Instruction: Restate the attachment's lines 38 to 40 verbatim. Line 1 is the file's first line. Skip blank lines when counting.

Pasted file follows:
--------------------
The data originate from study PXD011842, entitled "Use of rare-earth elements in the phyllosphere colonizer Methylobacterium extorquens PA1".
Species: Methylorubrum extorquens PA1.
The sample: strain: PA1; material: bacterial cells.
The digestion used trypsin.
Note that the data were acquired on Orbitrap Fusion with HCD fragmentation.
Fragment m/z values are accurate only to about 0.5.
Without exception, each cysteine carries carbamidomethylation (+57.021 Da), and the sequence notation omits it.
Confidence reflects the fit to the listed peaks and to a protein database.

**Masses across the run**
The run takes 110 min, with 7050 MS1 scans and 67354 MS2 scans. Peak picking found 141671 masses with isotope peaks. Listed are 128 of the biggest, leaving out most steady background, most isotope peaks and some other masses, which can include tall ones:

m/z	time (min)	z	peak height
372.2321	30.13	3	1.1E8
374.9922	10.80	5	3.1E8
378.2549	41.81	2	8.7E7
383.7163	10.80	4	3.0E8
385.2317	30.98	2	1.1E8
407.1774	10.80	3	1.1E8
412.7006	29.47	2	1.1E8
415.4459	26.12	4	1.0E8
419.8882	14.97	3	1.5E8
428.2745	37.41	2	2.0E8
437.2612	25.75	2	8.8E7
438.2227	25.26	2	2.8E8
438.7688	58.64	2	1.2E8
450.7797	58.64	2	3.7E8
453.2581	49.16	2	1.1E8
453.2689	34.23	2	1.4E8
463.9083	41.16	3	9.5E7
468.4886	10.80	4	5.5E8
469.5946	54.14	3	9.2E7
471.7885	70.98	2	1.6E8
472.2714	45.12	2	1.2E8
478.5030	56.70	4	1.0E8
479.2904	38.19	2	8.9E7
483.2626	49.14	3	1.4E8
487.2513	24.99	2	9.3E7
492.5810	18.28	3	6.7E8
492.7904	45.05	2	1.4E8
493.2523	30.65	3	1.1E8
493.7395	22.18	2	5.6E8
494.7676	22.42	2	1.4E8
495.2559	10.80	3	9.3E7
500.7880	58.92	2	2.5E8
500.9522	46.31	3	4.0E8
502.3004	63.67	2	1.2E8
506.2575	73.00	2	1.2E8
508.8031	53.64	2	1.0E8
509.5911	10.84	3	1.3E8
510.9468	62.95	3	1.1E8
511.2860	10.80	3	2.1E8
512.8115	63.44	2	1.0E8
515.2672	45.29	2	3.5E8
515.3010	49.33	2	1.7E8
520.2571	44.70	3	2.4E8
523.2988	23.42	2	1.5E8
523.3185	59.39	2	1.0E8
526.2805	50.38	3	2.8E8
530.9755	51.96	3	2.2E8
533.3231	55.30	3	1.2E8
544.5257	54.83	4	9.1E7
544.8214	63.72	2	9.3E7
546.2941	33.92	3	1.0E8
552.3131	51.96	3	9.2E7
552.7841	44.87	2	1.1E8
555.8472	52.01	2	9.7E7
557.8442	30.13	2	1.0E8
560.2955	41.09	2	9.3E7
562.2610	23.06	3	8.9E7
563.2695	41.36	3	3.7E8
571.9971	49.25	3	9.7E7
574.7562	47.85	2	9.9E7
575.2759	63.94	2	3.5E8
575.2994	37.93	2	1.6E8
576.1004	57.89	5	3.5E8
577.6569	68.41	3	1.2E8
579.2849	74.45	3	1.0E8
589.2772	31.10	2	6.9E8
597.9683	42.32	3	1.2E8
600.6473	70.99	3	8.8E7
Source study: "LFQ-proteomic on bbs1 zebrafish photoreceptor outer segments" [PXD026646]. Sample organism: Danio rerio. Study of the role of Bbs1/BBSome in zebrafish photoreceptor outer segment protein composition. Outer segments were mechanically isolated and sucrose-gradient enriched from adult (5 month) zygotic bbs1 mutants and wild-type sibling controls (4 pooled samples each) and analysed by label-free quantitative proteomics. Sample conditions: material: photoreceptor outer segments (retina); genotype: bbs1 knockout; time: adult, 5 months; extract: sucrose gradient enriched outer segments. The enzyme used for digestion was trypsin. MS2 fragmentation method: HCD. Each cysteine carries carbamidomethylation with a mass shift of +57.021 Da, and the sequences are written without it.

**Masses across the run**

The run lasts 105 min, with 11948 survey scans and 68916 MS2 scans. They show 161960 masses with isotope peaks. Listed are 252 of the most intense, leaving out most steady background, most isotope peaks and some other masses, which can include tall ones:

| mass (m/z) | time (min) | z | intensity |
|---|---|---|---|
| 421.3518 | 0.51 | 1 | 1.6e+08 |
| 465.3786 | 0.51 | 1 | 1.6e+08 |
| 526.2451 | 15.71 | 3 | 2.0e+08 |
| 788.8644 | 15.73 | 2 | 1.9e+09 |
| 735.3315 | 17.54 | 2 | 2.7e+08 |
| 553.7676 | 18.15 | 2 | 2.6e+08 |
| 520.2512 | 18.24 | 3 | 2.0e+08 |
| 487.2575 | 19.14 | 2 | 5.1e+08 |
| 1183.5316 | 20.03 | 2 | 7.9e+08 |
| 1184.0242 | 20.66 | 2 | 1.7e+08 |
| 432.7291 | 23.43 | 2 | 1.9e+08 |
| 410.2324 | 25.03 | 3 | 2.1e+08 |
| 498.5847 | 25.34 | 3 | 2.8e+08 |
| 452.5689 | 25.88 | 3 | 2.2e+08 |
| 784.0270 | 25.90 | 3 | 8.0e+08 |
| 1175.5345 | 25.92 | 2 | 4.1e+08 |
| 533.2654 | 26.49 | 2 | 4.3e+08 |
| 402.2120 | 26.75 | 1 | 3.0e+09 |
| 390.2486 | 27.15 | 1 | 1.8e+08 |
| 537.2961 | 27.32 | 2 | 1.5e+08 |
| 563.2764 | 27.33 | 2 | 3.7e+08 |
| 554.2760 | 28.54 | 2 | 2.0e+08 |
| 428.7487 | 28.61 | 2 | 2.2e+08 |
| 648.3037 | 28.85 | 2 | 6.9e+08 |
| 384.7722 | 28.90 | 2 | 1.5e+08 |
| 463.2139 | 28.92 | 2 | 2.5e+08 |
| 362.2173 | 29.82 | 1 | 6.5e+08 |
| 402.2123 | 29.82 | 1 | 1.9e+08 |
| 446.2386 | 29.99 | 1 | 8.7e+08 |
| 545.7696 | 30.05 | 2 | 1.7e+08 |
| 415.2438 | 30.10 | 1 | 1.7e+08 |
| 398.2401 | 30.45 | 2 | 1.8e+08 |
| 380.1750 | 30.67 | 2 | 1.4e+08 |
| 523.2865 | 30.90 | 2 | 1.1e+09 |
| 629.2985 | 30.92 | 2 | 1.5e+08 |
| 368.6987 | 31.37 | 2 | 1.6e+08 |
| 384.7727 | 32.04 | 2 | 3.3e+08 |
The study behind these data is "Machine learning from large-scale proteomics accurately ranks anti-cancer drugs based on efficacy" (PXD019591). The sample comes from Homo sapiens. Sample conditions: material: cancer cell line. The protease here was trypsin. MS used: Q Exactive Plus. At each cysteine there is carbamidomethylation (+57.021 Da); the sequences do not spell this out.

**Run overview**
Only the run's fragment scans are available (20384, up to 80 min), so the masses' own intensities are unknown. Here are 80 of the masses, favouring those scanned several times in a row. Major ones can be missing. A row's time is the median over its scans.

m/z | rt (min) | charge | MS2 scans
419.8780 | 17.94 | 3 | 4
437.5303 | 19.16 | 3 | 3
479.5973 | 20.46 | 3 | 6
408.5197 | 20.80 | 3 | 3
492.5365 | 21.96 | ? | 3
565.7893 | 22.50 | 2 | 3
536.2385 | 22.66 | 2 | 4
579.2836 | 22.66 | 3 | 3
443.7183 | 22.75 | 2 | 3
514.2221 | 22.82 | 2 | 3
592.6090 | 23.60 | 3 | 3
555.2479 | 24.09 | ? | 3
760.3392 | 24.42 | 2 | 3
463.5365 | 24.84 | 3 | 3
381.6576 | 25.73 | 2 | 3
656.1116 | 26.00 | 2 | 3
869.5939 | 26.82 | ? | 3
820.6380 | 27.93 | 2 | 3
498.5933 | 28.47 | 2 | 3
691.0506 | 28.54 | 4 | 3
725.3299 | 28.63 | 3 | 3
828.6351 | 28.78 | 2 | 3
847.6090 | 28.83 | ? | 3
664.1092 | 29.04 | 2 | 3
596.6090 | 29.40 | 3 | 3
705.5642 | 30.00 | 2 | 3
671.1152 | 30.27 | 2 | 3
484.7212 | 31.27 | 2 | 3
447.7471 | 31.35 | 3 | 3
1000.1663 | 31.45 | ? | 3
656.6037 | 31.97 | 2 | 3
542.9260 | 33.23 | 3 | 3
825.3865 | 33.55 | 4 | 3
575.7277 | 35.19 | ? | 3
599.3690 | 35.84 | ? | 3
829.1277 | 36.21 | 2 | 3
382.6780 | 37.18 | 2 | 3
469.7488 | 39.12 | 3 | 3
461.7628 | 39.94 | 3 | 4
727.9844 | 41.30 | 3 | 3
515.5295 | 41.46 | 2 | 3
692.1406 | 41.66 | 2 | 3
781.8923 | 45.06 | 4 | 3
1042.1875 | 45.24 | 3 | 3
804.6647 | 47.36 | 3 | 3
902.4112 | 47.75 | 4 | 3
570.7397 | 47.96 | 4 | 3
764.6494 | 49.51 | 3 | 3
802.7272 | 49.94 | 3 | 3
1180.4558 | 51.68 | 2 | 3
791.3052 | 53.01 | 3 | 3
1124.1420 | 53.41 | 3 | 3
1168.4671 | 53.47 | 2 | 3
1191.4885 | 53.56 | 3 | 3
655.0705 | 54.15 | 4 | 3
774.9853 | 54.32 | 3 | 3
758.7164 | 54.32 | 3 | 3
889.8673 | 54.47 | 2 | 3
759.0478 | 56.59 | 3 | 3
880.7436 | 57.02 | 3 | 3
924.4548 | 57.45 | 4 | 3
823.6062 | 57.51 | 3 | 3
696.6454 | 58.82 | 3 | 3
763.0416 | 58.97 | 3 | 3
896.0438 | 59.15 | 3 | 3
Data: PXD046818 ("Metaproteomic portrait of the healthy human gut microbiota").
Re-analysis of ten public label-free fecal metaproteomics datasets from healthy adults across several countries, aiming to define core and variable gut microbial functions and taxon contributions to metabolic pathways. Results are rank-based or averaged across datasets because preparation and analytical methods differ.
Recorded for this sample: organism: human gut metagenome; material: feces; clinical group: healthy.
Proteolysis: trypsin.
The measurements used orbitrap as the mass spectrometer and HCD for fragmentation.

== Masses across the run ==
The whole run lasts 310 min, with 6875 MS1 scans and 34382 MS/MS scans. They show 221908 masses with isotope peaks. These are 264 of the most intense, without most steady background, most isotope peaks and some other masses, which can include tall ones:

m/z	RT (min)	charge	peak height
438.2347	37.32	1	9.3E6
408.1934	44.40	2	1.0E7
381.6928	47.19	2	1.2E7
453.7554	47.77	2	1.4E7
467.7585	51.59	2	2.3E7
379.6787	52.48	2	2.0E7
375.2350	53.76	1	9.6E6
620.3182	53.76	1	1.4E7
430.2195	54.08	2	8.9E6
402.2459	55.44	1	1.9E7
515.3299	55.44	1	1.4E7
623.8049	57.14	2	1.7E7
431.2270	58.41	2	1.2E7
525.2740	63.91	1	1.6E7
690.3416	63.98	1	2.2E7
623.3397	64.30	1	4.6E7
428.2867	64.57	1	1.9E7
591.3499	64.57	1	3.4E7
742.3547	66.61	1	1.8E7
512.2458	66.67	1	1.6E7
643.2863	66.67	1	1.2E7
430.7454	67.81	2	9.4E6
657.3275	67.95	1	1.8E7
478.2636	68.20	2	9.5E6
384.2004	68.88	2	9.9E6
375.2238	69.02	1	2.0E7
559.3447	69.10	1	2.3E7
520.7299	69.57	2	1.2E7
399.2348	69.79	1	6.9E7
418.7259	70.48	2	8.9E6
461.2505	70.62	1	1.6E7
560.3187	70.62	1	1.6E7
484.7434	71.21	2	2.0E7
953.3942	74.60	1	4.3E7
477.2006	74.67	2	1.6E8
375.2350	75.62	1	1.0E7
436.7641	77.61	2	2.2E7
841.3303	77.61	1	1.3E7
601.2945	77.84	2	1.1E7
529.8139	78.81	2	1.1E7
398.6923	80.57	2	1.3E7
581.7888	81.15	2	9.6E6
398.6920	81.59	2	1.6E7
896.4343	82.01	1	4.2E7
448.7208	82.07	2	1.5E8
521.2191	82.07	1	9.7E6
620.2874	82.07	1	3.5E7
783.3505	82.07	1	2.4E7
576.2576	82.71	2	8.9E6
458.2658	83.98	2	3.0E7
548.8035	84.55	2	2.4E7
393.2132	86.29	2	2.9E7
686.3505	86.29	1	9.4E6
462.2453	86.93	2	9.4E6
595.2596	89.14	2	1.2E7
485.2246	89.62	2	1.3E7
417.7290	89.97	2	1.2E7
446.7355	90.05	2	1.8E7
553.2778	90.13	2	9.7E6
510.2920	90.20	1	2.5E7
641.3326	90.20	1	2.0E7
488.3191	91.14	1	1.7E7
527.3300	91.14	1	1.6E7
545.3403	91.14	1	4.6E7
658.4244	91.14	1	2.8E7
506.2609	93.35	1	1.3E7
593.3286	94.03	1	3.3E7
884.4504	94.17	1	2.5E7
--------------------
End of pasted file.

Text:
492.7904	45.05	2	1.4E8
493.2523	30.65	3	1.1E8
493.7395	22.18	2	5.6E8